and Trip Leader:
Bill Priedhorsky - Bio
Momo Vuyisich, and
After an exciting long weekend in Moab in November 2008, we decided
that a full week exploring the canyons and slickrock around Moab
would be well spent. We based our trip at the
House, which was an economical way to house a large party. In
the short days of mid-November, we much preferred day outings from a
warm base to camping in the cold and dark.
We rented the
house for 8 nights. Six of us stayed for the whole trip, but most of
the participants changed out on Wednesday, the Veteran’s Day
holiday, when 8 folks left and 8 new folks arrived. The week-long
crew included Bill Priedhorsky (trip leader), Jan Studebaker,
Rosemary Irvin of Seattle, Ross Lemons, Mary Thompson, and Tom
Claus. We went out for dinner one night, to the Moab Brewery, but
otherwise divided dinner responsibilities with a 3- or 4- person
crew cooking each night.
The action came
in one or more outings each day, leaving the house between 8:00 and
8:30, and returning any time from mid-afternoon to 6:30 in the dark.
First half of
the week, first wave of participants
Besides the six
members of the week-long crew, 8 participants joined us for the
first half of the week, November 7-11. This first wave included
Kathleen Gruetzmacher and daughter Elena, Dennis Brandt, Marilyn
Yeamans, Dick Opsahl, Jackie Little, Dave Chamberlain, and Jeri
Setting out on
Saturday the 7th, we broke up the drive to Moab (about 7
hours driving time from Los Alamos via Pagosa Springs and Durango)
with a scramble around Looking Glass Rock, which lies about 30
minutes south of Moab. There is no non-technical route to the
summit, so we contented ourselves with a scramble into the arch.
With an hour remaining before sunset, we drove to Hatch Rock, the
next landmark on the map, with a view towards another scramble. But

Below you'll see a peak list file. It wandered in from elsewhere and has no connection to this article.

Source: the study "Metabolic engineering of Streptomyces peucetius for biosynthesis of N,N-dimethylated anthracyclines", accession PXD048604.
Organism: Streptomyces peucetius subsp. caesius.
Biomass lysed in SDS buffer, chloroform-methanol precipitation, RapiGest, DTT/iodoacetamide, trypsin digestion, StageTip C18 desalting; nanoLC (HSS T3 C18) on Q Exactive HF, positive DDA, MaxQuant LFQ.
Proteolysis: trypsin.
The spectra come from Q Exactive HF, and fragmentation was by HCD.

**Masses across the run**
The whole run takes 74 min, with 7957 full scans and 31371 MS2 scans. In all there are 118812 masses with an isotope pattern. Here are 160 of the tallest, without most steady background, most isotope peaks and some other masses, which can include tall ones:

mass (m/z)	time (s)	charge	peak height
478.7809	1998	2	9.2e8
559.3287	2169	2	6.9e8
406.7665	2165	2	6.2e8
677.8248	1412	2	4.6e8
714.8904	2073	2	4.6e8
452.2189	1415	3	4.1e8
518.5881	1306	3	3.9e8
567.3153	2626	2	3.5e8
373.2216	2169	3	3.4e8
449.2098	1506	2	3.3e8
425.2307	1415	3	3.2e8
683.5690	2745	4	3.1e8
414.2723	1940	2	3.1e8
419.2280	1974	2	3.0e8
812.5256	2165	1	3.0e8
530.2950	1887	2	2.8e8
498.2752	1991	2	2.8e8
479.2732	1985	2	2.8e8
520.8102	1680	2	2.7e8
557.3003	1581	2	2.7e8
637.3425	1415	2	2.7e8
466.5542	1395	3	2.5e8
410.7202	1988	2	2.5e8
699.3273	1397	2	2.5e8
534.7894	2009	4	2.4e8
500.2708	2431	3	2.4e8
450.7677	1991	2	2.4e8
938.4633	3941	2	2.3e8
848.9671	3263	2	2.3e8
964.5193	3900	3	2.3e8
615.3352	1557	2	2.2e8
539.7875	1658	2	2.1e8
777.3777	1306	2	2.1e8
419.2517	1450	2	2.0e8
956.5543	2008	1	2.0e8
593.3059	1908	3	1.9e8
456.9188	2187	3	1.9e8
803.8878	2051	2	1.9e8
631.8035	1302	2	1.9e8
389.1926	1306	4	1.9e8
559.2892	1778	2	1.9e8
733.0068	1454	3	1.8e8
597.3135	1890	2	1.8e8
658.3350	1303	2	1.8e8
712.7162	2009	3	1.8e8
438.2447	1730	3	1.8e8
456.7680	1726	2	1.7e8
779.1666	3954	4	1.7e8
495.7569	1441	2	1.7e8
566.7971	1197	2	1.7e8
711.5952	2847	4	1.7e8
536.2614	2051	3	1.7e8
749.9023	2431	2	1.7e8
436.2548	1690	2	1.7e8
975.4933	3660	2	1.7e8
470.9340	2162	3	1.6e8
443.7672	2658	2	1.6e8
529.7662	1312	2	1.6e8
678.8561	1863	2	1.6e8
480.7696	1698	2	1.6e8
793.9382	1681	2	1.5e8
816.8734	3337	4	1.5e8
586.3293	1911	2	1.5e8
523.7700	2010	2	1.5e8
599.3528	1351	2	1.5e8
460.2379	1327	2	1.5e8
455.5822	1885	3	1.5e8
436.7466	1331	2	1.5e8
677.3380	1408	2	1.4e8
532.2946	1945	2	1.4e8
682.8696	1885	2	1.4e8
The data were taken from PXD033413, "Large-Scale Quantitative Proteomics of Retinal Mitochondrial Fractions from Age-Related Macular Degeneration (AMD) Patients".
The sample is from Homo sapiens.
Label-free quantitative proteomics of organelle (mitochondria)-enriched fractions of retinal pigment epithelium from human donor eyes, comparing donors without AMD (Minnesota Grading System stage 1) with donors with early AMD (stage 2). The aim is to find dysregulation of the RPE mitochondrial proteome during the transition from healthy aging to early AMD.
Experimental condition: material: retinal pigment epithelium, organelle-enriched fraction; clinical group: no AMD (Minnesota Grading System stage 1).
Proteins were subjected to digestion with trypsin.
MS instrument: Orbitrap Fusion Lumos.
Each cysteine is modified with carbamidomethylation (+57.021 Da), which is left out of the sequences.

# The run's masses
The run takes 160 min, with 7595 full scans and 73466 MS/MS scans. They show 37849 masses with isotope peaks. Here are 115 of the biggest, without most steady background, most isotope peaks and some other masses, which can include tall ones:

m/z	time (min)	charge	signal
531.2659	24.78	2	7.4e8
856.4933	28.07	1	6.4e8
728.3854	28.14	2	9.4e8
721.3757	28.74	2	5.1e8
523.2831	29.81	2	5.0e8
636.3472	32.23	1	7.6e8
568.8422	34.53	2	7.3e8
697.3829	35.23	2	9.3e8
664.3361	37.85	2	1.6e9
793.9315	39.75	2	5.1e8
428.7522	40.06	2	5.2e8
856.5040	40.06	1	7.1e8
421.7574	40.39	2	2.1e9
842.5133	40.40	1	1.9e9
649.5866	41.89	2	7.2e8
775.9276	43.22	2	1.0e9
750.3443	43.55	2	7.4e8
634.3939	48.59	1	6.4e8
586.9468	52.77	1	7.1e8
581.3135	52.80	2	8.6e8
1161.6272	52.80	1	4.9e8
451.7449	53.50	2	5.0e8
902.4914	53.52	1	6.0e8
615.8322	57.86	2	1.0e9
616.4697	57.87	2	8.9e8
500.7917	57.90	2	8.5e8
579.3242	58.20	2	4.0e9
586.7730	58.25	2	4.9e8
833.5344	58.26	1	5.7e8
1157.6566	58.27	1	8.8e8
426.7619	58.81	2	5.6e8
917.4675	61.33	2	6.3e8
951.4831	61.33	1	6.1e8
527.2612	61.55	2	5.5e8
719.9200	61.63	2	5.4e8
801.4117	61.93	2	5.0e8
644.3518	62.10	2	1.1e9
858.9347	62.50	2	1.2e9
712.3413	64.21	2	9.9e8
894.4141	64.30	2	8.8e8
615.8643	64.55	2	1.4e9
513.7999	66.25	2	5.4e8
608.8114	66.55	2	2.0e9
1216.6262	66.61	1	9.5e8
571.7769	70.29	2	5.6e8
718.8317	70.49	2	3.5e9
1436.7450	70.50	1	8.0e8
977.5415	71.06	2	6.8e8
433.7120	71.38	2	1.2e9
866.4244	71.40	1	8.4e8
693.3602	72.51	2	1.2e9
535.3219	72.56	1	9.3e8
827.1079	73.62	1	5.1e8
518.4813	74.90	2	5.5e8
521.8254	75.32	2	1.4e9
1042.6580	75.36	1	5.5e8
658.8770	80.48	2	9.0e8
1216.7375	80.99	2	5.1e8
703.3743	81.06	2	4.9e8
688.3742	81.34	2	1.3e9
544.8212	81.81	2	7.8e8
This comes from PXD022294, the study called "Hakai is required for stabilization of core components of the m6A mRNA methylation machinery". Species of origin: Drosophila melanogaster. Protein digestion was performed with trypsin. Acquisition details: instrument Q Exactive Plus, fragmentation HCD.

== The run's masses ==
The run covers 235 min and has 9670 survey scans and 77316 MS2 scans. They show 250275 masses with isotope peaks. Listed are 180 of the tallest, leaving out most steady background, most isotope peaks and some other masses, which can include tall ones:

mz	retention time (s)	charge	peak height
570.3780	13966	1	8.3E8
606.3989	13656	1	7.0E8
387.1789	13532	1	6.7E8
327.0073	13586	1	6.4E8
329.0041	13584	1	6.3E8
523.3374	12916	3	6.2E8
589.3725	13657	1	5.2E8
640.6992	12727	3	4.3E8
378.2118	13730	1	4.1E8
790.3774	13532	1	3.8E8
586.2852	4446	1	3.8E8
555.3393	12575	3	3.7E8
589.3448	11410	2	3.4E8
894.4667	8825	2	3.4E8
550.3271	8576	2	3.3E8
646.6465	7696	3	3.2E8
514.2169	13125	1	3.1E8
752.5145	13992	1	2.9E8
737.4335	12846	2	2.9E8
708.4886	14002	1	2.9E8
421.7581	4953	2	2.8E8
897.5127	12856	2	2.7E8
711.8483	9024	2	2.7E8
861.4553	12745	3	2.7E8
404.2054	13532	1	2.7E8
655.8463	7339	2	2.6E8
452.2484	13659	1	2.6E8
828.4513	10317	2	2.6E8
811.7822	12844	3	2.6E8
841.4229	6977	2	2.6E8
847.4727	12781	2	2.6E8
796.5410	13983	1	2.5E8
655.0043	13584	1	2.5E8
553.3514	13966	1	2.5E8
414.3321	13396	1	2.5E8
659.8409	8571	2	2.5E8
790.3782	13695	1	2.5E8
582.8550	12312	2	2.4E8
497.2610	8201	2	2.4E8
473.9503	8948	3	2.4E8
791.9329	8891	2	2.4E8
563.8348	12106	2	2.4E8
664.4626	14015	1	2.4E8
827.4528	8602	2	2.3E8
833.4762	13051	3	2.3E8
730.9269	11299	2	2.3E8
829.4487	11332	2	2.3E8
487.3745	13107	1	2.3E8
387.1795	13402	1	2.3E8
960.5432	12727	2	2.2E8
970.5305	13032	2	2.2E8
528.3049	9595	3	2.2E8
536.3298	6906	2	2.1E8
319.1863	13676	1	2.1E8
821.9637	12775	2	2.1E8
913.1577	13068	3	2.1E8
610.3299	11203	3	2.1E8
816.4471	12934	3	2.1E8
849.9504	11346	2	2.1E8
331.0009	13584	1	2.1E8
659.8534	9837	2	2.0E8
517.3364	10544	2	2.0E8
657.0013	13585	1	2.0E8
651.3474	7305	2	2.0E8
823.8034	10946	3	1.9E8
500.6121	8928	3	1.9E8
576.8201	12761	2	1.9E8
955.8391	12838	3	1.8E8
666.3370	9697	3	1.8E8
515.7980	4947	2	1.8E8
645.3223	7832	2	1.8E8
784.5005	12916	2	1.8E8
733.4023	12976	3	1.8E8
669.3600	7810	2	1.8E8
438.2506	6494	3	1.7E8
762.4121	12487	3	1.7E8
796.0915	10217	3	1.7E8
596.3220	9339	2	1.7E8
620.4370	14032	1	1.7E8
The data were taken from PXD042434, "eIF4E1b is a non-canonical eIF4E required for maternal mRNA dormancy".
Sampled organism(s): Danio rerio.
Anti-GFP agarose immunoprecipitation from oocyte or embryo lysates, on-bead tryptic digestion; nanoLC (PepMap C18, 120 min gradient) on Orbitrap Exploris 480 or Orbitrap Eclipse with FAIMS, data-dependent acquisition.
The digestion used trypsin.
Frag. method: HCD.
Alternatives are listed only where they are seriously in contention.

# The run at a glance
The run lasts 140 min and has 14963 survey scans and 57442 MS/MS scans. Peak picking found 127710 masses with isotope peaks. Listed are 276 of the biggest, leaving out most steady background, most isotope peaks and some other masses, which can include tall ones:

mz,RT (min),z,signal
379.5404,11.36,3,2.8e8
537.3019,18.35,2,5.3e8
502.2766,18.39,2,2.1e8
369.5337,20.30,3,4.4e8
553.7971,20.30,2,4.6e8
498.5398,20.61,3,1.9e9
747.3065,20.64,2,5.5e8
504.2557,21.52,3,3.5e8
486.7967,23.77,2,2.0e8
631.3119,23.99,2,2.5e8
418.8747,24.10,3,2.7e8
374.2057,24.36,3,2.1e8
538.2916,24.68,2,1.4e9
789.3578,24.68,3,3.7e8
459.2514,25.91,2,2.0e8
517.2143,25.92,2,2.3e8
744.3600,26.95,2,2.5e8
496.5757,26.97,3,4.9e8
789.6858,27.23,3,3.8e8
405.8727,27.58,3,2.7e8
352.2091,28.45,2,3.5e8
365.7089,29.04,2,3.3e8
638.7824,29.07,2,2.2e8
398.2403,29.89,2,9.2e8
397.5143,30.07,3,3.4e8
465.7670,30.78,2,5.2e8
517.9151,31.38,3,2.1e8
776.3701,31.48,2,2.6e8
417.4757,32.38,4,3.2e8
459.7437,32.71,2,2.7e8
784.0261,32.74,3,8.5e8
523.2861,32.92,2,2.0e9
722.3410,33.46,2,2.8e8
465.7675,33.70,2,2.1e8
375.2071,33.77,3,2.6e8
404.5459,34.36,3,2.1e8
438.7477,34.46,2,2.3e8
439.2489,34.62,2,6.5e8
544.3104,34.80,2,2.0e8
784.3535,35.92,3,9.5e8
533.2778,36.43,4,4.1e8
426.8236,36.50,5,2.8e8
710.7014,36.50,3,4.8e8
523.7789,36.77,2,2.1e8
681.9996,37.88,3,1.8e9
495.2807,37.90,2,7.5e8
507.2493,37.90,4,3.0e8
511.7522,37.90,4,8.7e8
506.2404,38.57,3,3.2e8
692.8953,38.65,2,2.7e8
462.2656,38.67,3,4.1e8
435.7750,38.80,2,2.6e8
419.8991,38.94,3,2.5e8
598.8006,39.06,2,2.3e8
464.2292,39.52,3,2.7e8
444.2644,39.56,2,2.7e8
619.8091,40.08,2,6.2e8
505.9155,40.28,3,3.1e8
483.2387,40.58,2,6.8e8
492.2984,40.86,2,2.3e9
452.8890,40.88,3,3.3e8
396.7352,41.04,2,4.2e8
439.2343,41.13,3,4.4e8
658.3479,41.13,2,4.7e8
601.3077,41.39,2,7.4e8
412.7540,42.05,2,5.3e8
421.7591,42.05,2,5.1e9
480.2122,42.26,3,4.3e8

when we arrived, we found that the west valley of the rock was
filled with odd houses built half in and half out of the sandstone,
with solar panels on the ridges above. We guessed that the several
dozen buildings were a polygamist colony, this being Utah, and
viewed it from our distance. We confirmed our surmise when we
searched the Web that evening.
On Sunday, our
first full day for adventure, a small hiking group (leader Dick,
Marilyn, Rosemary, and myself) hiked the Devil’s Garden primitive
route in Arches National Park, with a close up view of long
Landscape Arch and terrific views of fin country – long, narrow
ridges of sandstone laid out in parallel rows – as you hike along
the highest tops. The primitive part of the trail is not exactly
rugged, given that signs mark the trial. On the way back we took a
quick hike to Delicate Arch overlook, which takes one to a crest
about a half mile from the Arch, with views of the arch in the
context of its ridgetop location that are in some ways even better
than being right there. The rest of the gang loaded up their
bicycles and warmed up with an easy bike loop near Dead Horse Point,
led by Jeri, followed by a slickrock route in the same neighborhood.